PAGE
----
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‘Enhanze’ing subcutaneous therapies
SAN DIEGO—Halozyme Therapeutics, Inc., a biotechnology company developing novel oncology and drug-delivery therapies, announced today that argenx SE has dosed the first subject in a Phase 1 clinical trial evaluating the safety, pharmacokinetics and pharmacodynamics of efgartigimod (ARGX-113), using Halozyme’s proprietary Enhanze drug delivery technology.
As argenx’s website says, “Efgartigimod is a first-in-class investigational antibody fragment being evaluated for the treatment of patients with severe autoimmune diseases associated with high levels of pathogenic immunoglobulin G, or IgG, where a severe unmet medical need exists. Efgartigimod is thought to degrade circulating disease-causing autoimmune antibodies and is being investigated in large and orphan indications like myasthenia gravis, immune thrombocytopenia and skin blistering diseases, and likely has wider therapeutic potential.”
Initiation of this study triggers a $5 million milestone payment to Halozyme during the current quarter under the global collaboration and license agreement between the two companies.
“Since the signing of our collaboration with argenx earlier this year, we have made strong progress and I am delighted that the first Phase 1 trial has been initiated in such a short amount of time,” said Dr. Helen Torley, president and CEO of Halozyme. “We look forward to expanding our work with argenx to bring the potential benefits of subcutaneous administration to more patients suffering from severe autoimmune diseases through our Enhanze technology.”
Halozyme’s proprietary Enhanze drug-delivery technology is based on its patented recombinant human hyaluronidase enzyme (rHuPH20). rHuPH20 has been shown to remove traditional limitations on the volume of biologics that can be delivered subcutaneously. By using rHuPH20, some biologics and compounds that are administered intravenously may instead be delivered subcutaneously. Enhanze may also benefit subcutaneous biologics by reducing the need for multiple injections.
Halozyme has been busy with their Enhanze technology. Earlier in July the company noted that its collaborator Janssen Biotech, Inc. had submitted a Biologics License Application (BLA) to the U.S. Food and Drug Administration for the subcutaneous delivery of Darzalex (daratumumab) for patients with multiple myeloma.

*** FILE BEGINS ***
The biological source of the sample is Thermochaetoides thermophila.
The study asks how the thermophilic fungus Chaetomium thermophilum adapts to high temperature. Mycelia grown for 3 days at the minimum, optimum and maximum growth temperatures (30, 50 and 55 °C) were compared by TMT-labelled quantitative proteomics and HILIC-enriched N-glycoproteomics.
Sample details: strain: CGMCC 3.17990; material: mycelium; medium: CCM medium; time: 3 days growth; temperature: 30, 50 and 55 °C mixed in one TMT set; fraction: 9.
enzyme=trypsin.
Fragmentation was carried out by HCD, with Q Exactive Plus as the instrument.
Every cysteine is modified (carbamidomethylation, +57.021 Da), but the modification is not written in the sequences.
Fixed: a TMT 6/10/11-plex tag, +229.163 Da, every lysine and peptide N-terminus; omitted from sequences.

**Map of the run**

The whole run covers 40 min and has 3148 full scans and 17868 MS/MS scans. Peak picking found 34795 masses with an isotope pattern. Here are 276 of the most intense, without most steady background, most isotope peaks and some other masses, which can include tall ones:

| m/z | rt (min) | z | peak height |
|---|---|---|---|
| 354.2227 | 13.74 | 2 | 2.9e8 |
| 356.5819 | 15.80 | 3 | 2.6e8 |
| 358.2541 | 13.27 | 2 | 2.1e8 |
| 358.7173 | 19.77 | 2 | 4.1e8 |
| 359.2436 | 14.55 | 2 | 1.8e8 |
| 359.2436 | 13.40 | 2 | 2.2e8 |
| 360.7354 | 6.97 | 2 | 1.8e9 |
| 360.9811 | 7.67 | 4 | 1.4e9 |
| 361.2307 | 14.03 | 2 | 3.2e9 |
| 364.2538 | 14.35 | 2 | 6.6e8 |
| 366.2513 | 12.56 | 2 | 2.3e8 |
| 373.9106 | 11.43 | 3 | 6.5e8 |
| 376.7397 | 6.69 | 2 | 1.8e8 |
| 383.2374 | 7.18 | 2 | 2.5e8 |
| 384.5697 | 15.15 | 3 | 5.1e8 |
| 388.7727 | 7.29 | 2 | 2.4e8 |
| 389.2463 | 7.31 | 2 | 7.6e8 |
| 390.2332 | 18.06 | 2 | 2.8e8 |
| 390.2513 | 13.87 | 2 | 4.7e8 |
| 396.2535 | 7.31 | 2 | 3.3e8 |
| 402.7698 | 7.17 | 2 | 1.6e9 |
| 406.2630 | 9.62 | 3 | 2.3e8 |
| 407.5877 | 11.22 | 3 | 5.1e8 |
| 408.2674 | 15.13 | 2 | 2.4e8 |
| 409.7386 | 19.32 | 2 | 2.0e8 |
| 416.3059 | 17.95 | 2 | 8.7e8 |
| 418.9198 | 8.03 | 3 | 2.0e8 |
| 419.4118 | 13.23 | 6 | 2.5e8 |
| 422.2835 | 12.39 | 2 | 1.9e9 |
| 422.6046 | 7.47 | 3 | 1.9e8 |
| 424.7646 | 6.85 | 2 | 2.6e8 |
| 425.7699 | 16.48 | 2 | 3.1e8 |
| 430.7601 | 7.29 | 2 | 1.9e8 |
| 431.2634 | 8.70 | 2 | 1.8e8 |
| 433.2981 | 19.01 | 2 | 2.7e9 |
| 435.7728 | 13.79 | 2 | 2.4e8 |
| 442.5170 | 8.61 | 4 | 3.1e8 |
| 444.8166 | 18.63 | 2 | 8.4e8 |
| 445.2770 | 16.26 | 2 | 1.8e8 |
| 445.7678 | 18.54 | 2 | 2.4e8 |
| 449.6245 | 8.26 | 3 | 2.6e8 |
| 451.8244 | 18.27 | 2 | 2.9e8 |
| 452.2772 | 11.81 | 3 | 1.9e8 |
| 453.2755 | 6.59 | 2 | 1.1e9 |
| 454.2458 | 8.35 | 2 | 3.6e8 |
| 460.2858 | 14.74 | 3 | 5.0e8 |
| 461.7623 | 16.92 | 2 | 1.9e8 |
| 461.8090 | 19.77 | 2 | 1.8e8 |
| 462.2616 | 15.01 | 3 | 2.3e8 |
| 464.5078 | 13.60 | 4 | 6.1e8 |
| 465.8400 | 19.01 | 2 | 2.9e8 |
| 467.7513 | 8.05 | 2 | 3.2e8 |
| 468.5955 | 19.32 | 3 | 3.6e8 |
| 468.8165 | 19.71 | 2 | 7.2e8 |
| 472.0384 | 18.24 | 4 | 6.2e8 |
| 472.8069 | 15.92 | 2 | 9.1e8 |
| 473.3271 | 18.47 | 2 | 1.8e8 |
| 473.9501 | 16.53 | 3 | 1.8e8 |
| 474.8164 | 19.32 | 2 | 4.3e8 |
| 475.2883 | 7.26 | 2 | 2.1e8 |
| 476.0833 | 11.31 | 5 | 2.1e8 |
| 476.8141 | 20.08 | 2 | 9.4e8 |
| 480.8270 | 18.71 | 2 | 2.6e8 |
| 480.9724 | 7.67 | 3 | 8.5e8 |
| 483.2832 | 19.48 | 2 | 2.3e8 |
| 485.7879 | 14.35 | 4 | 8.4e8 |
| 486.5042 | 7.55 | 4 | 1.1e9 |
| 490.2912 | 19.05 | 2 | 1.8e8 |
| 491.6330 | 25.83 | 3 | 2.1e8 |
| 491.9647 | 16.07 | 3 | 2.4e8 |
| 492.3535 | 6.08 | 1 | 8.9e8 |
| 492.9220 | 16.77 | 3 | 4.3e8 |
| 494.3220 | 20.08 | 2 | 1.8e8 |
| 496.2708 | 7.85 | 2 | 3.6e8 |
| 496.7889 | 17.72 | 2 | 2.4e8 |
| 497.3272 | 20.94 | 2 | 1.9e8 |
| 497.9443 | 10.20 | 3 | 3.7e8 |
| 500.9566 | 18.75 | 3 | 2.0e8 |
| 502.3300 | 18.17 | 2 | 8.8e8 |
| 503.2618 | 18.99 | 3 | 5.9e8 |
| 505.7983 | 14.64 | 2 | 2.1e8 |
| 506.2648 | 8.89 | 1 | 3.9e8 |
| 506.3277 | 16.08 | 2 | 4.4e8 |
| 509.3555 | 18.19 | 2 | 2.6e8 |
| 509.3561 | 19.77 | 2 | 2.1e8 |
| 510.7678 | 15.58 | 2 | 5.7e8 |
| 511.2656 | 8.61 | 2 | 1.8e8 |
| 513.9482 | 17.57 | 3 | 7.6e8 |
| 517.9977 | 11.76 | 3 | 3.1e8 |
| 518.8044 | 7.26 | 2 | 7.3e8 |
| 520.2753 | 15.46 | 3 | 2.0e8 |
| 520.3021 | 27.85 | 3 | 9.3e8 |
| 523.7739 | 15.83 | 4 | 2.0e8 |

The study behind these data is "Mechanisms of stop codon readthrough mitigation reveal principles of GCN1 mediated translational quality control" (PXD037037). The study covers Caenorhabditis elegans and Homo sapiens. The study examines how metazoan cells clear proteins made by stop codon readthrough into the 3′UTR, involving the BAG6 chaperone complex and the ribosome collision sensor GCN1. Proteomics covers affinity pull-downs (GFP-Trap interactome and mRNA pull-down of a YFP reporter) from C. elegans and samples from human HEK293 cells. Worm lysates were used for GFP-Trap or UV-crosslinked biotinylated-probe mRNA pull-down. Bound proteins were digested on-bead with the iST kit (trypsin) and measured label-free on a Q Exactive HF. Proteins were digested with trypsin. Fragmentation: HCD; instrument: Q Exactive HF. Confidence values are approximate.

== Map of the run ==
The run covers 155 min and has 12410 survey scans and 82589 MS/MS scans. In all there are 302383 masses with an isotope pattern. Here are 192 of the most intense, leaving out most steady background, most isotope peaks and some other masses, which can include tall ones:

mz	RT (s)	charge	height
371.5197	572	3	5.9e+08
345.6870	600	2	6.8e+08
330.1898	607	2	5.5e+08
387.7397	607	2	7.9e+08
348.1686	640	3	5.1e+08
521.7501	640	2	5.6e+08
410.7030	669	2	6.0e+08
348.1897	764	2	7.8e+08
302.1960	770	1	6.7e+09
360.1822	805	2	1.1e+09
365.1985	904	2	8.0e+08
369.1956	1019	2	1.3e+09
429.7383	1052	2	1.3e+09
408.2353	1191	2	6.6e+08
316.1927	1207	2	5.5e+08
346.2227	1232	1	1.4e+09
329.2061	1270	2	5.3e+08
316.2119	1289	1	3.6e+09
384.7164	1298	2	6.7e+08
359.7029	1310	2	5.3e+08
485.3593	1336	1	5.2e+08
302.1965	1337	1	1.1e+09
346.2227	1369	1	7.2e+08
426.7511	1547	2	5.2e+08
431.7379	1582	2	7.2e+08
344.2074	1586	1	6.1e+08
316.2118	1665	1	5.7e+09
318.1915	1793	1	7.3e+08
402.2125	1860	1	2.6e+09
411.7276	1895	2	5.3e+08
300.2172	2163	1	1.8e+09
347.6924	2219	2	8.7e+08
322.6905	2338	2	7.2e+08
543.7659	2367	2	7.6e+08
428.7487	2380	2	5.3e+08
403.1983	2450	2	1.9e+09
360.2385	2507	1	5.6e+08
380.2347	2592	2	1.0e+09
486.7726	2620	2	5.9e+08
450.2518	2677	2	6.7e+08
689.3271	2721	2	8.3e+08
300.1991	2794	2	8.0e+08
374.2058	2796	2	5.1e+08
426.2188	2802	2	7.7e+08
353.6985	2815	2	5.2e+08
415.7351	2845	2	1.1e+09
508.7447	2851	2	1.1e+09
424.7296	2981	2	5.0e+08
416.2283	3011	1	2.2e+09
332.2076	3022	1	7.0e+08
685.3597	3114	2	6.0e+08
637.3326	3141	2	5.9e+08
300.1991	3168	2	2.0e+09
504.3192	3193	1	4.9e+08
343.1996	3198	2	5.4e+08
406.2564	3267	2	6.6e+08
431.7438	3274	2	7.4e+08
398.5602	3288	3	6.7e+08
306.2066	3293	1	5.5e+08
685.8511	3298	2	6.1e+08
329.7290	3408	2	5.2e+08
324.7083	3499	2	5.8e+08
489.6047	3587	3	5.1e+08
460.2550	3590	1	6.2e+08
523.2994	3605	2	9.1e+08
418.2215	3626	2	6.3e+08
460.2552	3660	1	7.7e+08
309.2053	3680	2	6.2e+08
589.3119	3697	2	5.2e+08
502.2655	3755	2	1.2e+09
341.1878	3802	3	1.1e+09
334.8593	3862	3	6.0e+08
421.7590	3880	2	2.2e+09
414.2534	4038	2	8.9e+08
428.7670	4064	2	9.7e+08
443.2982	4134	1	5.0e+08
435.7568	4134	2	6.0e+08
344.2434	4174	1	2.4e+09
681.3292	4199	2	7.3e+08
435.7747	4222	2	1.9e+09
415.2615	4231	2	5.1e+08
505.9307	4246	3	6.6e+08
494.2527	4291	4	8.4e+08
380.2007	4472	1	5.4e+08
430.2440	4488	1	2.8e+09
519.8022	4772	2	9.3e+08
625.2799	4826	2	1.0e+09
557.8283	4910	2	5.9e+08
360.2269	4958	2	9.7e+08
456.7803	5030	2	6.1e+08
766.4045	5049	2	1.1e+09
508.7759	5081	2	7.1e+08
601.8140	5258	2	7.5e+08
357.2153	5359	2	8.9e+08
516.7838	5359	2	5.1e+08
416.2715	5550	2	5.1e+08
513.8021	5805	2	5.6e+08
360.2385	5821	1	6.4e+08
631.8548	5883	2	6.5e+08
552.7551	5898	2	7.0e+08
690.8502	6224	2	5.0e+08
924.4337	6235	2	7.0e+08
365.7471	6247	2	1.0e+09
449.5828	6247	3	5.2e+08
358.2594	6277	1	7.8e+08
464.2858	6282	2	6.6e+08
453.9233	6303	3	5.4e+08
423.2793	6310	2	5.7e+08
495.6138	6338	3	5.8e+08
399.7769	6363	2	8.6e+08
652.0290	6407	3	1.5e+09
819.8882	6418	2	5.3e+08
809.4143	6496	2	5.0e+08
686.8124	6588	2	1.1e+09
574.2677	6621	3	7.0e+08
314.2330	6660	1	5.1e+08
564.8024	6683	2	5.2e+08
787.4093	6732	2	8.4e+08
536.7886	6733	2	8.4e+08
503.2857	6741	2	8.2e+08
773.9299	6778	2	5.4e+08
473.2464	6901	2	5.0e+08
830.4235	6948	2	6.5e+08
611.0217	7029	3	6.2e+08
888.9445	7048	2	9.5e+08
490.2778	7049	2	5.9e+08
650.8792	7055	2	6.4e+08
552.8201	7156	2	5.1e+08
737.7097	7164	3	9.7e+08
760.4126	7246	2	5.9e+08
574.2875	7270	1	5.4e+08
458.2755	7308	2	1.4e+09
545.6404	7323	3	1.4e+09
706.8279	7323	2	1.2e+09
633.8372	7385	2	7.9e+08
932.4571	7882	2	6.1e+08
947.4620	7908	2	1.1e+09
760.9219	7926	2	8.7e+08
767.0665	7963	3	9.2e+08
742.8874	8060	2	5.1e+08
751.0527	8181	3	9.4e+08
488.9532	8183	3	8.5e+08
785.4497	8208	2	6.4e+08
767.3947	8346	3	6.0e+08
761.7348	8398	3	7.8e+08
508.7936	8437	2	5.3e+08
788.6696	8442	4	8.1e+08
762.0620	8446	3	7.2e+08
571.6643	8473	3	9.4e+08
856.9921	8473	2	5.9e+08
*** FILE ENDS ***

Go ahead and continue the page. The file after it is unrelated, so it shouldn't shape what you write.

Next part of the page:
“Janssen’s BLA submission for subcutaneous Darzalex represents an important development for our Enhanze drug delivery technology business,” mentioned Torley in a press release. “We are delighted that an approval of the subcutaneous formulation may soon provide patients with multiple myeloma a new therapeutic option that offers the potential of Darzalex with a shorter administration time.”
Janssen’s BLA submission followed the announcement of positive results from the company’s Phase 3 COLUMBA study, which investigated subcutaneously administered Darzalex in comparison to intravenous Darzalex in patients with relapsed and refractory multiple myeloma. Subcutaneous Darzalex, using Enhanze drug delivery technology, was found to be non-inferior to intravenous Darzalex with regard to the co-primary endpoints of overall response rate and Maximum Ctrough concentration on day 1 of the third treatment cycle.
In June, Halozyme also entered into a Cooperative Research and Development Agreement (CRADA) with the National Institute of Allergy and Infectious Diseases’ Vaccine Research Center (VRC), part of the National Institutes of Health. This enables the VRC’s use of Halozyme’s Enhanze drug delivery technology to develop subcutaneous formulations of broadly neutralizing antibodies (bnAbs) against HIV for HIV treatment.
The two bnAbs selected for the CRADA are VRC07-523LS and N6LS. The VRC will engage in early phase studies in healthy adults investigating the safety, tolerability, dose and pharmacokinetics of formulating these bnAbs with Enhanze for the purpose of optimizing subcutaneous administration of these antibodies.
“We are excited to collaborate with NIAID as they seek to develop new therapies that potentially address a large unmet need in the field of HIV treatment and prevention,” Torley commented. “This CRADA is an example of the value Enhanze can potentially bring to the treatment of infectious diseases, particularly in the early stages of development.”